The original plan before I got to Georgia was to spend a month in Armenia after the planned two months in Georgia. Once I got to Georgia, I shortened that planned month in Armenia to just a week, thinking that Armenia would pretty much just be the same thing as Georgia. I was wrong.
The first thing I noticed was that Armenia felt, well, poorer than Georgia. There wasn’t as much development, and things were a bit more run down. Apparently 35.8% of the population is in poverty, versus 9.7% in Georgia. Armenia has four international borders (Georgia, Iran, Azerbaijan, and Turkey), but only the borders with Georgia and Iran are open, limiting the amount of trade and stuff that Armenia can benefit from.
I noticed that there was a lot more Russian both spoken and written in Armenia than in Georgia, though I still heard far more people speak Armenian than Russian. I’m guessing that this is due to the close Russia-Armenia economic ties, as Atlas Mundi explains: “Armenia is particularly dependent on Russian commercial and governmental support and most key Armenian infrastructure is Russian-owned and/or managed, especially in the energy sector.” Georgia, on the other hand, had a recent war with Russia, so there’s no love lost there.
I feel like Armenia hasn’t visibly changed too much since the collapse of the Soviet Union. Downtown Yerevan is beautiful and modern (more on that in a minute), but everywhere else I visited seemed like it hasn’t changed a whole lot since 1991. This is sad from an economic perspective but pretty darn interesting as a tourist who is fascinated by the Soviet Union. Overall, Armenia still felt much more Soviet than Georgia did. Georgia felt more polished.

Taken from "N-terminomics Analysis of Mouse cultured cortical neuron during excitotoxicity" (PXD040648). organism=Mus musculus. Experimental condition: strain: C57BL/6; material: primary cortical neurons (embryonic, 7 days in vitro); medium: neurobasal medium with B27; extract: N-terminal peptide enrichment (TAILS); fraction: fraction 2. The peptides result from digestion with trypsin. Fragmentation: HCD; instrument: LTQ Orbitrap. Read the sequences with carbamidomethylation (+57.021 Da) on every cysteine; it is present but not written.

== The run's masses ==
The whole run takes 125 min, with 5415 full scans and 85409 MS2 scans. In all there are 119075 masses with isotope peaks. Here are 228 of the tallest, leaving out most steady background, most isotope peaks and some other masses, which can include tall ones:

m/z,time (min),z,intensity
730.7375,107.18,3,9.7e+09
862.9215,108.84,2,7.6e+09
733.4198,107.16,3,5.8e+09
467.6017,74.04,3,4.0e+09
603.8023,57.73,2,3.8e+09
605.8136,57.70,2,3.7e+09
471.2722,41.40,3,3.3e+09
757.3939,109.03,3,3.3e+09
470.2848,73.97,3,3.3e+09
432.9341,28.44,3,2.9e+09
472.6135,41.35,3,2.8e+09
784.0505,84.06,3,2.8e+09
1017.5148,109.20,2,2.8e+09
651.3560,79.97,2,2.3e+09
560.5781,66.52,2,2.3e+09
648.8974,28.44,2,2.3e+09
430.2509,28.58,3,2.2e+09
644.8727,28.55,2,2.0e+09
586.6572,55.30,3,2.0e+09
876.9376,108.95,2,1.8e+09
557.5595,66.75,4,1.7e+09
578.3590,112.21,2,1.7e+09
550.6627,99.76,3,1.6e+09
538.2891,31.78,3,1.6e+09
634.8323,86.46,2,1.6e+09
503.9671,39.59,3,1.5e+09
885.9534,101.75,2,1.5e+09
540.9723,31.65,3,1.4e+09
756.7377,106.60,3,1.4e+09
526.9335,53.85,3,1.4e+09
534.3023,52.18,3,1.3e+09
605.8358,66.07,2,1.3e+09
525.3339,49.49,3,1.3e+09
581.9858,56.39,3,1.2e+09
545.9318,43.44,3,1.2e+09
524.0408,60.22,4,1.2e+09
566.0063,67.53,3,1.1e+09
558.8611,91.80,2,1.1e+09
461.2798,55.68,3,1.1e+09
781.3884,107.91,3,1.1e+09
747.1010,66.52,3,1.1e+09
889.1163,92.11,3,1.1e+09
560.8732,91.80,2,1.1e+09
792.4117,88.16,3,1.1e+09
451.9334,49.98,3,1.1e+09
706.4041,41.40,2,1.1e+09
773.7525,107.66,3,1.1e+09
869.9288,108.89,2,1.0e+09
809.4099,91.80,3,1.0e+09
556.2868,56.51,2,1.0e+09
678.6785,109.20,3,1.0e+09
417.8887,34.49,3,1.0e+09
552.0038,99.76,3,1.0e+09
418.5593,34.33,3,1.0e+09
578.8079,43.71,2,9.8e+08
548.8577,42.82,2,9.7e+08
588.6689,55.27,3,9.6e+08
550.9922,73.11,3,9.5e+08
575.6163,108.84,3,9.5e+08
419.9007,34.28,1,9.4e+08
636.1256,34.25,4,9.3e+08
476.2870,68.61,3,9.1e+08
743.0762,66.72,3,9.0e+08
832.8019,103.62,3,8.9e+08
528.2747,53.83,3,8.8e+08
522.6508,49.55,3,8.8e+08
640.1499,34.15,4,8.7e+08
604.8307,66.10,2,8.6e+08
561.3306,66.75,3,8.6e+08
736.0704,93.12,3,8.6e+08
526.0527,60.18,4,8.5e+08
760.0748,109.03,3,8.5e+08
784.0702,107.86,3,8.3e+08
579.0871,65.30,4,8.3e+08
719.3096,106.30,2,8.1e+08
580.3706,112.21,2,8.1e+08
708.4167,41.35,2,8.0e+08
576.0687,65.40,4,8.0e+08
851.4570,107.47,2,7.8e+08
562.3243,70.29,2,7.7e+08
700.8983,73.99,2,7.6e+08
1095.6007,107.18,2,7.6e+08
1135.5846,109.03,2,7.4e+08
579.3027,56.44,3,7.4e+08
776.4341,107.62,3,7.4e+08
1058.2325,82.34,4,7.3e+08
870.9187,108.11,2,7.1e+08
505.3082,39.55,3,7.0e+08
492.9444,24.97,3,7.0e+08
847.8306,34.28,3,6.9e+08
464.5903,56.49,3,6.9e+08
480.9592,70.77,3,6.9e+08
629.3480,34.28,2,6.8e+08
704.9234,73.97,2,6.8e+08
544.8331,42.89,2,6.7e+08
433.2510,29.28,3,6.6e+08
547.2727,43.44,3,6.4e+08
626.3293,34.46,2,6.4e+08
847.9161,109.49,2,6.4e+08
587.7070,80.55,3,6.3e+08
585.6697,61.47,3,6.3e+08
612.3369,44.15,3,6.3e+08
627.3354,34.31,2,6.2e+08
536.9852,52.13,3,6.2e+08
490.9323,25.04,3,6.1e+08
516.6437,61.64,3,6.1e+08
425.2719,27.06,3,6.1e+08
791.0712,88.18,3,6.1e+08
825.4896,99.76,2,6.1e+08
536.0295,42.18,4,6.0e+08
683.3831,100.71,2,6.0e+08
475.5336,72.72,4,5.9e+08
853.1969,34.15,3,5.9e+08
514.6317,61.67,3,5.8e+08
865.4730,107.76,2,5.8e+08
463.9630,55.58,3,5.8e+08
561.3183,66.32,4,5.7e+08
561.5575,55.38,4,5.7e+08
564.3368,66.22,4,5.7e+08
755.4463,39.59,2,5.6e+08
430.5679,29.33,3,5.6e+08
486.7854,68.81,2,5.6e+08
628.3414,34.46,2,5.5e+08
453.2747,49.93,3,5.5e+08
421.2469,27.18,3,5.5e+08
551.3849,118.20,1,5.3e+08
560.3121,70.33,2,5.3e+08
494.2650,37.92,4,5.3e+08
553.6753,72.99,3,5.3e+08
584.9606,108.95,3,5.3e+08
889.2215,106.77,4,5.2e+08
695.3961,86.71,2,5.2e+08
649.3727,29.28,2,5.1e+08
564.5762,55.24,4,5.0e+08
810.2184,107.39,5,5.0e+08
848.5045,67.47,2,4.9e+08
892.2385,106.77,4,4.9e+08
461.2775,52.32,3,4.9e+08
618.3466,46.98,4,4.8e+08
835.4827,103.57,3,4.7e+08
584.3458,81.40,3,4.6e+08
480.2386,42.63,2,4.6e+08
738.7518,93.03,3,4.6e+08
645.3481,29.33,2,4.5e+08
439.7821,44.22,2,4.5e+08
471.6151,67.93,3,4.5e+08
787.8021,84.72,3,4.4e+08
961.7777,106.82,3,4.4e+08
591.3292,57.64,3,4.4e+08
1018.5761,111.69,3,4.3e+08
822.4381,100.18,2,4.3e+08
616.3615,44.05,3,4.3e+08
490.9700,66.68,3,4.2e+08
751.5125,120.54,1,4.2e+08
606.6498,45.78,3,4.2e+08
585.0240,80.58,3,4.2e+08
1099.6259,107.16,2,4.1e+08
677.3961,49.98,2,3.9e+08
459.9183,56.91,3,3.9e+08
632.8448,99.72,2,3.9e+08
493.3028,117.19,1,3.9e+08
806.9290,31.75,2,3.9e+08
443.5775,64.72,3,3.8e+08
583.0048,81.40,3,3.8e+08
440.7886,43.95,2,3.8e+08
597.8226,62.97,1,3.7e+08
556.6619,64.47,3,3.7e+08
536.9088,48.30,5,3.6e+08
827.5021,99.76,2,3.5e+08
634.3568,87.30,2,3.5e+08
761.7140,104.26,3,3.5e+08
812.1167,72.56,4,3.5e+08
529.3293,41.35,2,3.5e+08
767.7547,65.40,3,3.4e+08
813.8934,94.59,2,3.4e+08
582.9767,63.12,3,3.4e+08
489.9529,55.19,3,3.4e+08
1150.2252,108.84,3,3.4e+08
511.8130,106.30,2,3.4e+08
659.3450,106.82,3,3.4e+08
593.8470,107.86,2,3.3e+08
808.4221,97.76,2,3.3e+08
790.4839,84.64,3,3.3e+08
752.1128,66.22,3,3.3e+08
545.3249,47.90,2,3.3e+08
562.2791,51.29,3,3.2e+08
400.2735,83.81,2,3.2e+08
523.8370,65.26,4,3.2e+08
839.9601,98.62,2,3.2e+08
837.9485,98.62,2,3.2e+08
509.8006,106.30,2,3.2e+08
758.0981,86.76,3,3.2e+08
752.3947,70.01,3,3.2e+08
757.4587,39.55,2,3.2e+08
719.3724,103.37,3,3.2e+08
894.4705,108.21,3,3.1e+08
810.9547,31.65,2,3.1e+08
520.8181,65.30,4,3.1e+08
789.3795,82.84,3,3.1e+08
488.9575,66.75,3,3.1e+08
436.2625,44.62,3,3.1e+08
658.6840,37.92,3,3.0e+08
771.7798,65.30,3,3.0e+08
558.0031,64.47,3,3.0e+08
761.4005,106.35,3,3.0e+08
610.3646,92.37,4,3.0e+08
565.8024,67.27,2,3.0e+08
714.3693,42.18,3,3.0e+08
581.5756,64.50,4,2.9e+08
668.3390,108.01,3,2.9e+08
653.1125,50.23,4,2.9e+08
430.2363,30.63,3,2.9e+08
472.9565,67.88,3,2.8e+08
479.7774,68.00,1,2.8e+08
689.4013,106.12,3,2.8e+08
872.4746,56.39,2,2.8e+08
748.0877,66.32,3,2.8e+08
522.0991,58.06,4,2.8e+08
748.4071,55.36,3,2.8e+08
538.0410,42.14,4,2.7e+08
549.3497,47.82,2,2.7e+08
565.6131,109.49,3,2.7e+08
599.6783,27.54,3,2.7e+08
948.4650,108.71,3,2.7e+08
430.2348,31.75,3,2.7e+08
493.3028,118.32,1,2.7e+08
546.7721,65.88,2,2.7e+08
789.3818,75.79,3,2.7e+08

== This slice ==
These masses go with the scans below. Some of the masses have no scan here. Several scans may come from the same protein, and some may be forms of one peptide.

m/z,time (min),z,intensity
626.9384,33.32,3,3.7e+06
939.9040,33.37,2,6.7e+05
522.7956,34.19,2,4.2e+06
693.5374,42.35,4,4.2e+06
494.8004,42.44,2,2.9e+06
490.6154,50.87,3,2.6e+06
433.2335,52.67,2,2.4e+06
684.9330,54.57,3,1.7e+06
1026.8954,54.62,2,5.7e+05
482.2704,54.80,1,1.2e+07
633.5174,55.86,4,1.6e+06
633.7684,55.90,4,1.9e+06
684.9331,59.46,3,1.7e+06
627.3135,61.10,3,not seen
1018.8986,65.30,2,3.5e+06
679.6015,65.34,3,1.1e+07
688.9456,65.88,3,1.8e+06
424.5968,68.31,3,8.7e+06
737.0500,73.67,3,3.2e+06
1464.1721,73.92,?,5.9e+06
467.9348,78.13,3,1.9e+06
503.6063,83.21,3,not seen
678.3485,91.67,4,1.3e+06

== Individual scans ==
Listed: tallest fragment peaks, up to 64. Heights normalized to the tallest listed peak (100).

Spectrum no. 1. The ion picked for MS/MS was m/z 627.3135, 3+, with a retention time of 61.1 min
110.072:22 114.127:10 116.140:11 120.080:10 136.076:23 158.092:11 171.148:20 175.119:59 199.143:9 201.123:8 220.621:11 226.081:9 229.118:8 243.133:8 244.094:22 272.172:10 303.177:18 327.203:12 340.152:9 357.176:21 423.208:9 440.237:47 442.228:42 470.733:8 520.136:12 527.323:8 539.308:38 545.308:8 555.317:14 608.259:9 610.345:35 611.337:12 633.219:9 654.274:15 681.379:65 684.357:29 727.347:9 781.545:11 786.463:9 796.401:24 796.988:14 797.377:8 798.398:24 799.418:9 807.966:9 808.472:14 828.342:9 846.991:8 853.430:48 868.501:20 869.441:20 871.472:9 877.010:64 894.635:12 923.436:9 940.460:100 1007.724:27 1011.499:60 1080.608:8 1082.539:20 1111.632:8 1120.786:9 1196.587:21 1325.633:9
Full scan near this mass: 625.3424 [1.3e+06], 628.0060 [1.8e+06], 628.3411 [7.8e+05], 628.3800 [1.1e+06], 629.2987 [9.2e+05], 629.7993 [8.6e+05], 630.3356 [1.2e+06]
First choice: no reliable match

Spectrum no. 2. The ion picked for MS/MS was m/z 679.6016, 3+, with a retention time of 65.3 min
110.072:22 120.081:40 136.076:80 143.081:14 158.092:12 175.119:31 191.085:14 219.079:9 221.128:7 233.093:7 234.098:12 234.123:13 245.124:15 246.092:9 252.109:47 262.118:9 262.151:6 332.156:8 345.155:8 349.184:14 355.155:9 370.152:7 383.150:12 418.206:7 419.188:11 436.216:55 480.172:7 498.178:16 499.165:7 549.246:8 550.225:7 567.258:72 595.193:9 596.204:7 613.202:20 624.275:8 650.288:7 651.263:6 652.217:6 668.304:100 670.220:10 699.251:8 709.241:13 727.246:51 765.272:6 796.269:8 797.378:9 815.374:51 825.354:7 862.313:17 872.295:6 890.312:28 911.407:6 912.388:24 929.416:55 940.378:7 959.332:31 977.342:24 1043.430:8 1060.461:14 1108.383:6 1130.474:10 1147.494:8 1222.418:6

Now to Yerevan, the capital of Armenia. I loved Yerevan. I honestly wasn’t expecting much. Most things I read before going there compared it unfavorably to Tbilisi (the capital of Georgia). It’s a much newer city than Tbilisi and doesn’t have that city’s beautiful old architecture. But I really, really, really liked Yerevan. The downtown area, which is where I was staying, was gorgeous. Most of the buildings in the city are made from pink tuff, giving Yerevan its nickname of the Pink City. This made even otherwise uninspiring Soviet-era government and apartment buildings look lovely.
Yerevan is absolutely draped in green parks, fountains, and other public art, making it an extremely pleasant and appealing place to walk around or just sit and people-watch. There are outdoor cafes everywhere. My favorite part of Yerevan was the Cascade. It’s a massive fountain-and-sculpture-lined stairway in the center of the city that goes up one of the hills. I love seeing cities and other places from high up, and the Cascade made it easy. The view of Yerevan from the top of the Cascade is hypnotizing, and you have unobstructed views over to Mt. Ararat in Turkey. It’s amazing, and I walked to the top every day of my stay in Yerevan.
I want to live in Yerevan. I liked it that much. I liked all of Armenia more than I thought I would. It’s a beautiful country with amazingly kind and happy people (not to mention great food), and I’m trying to figure out when and how to go back.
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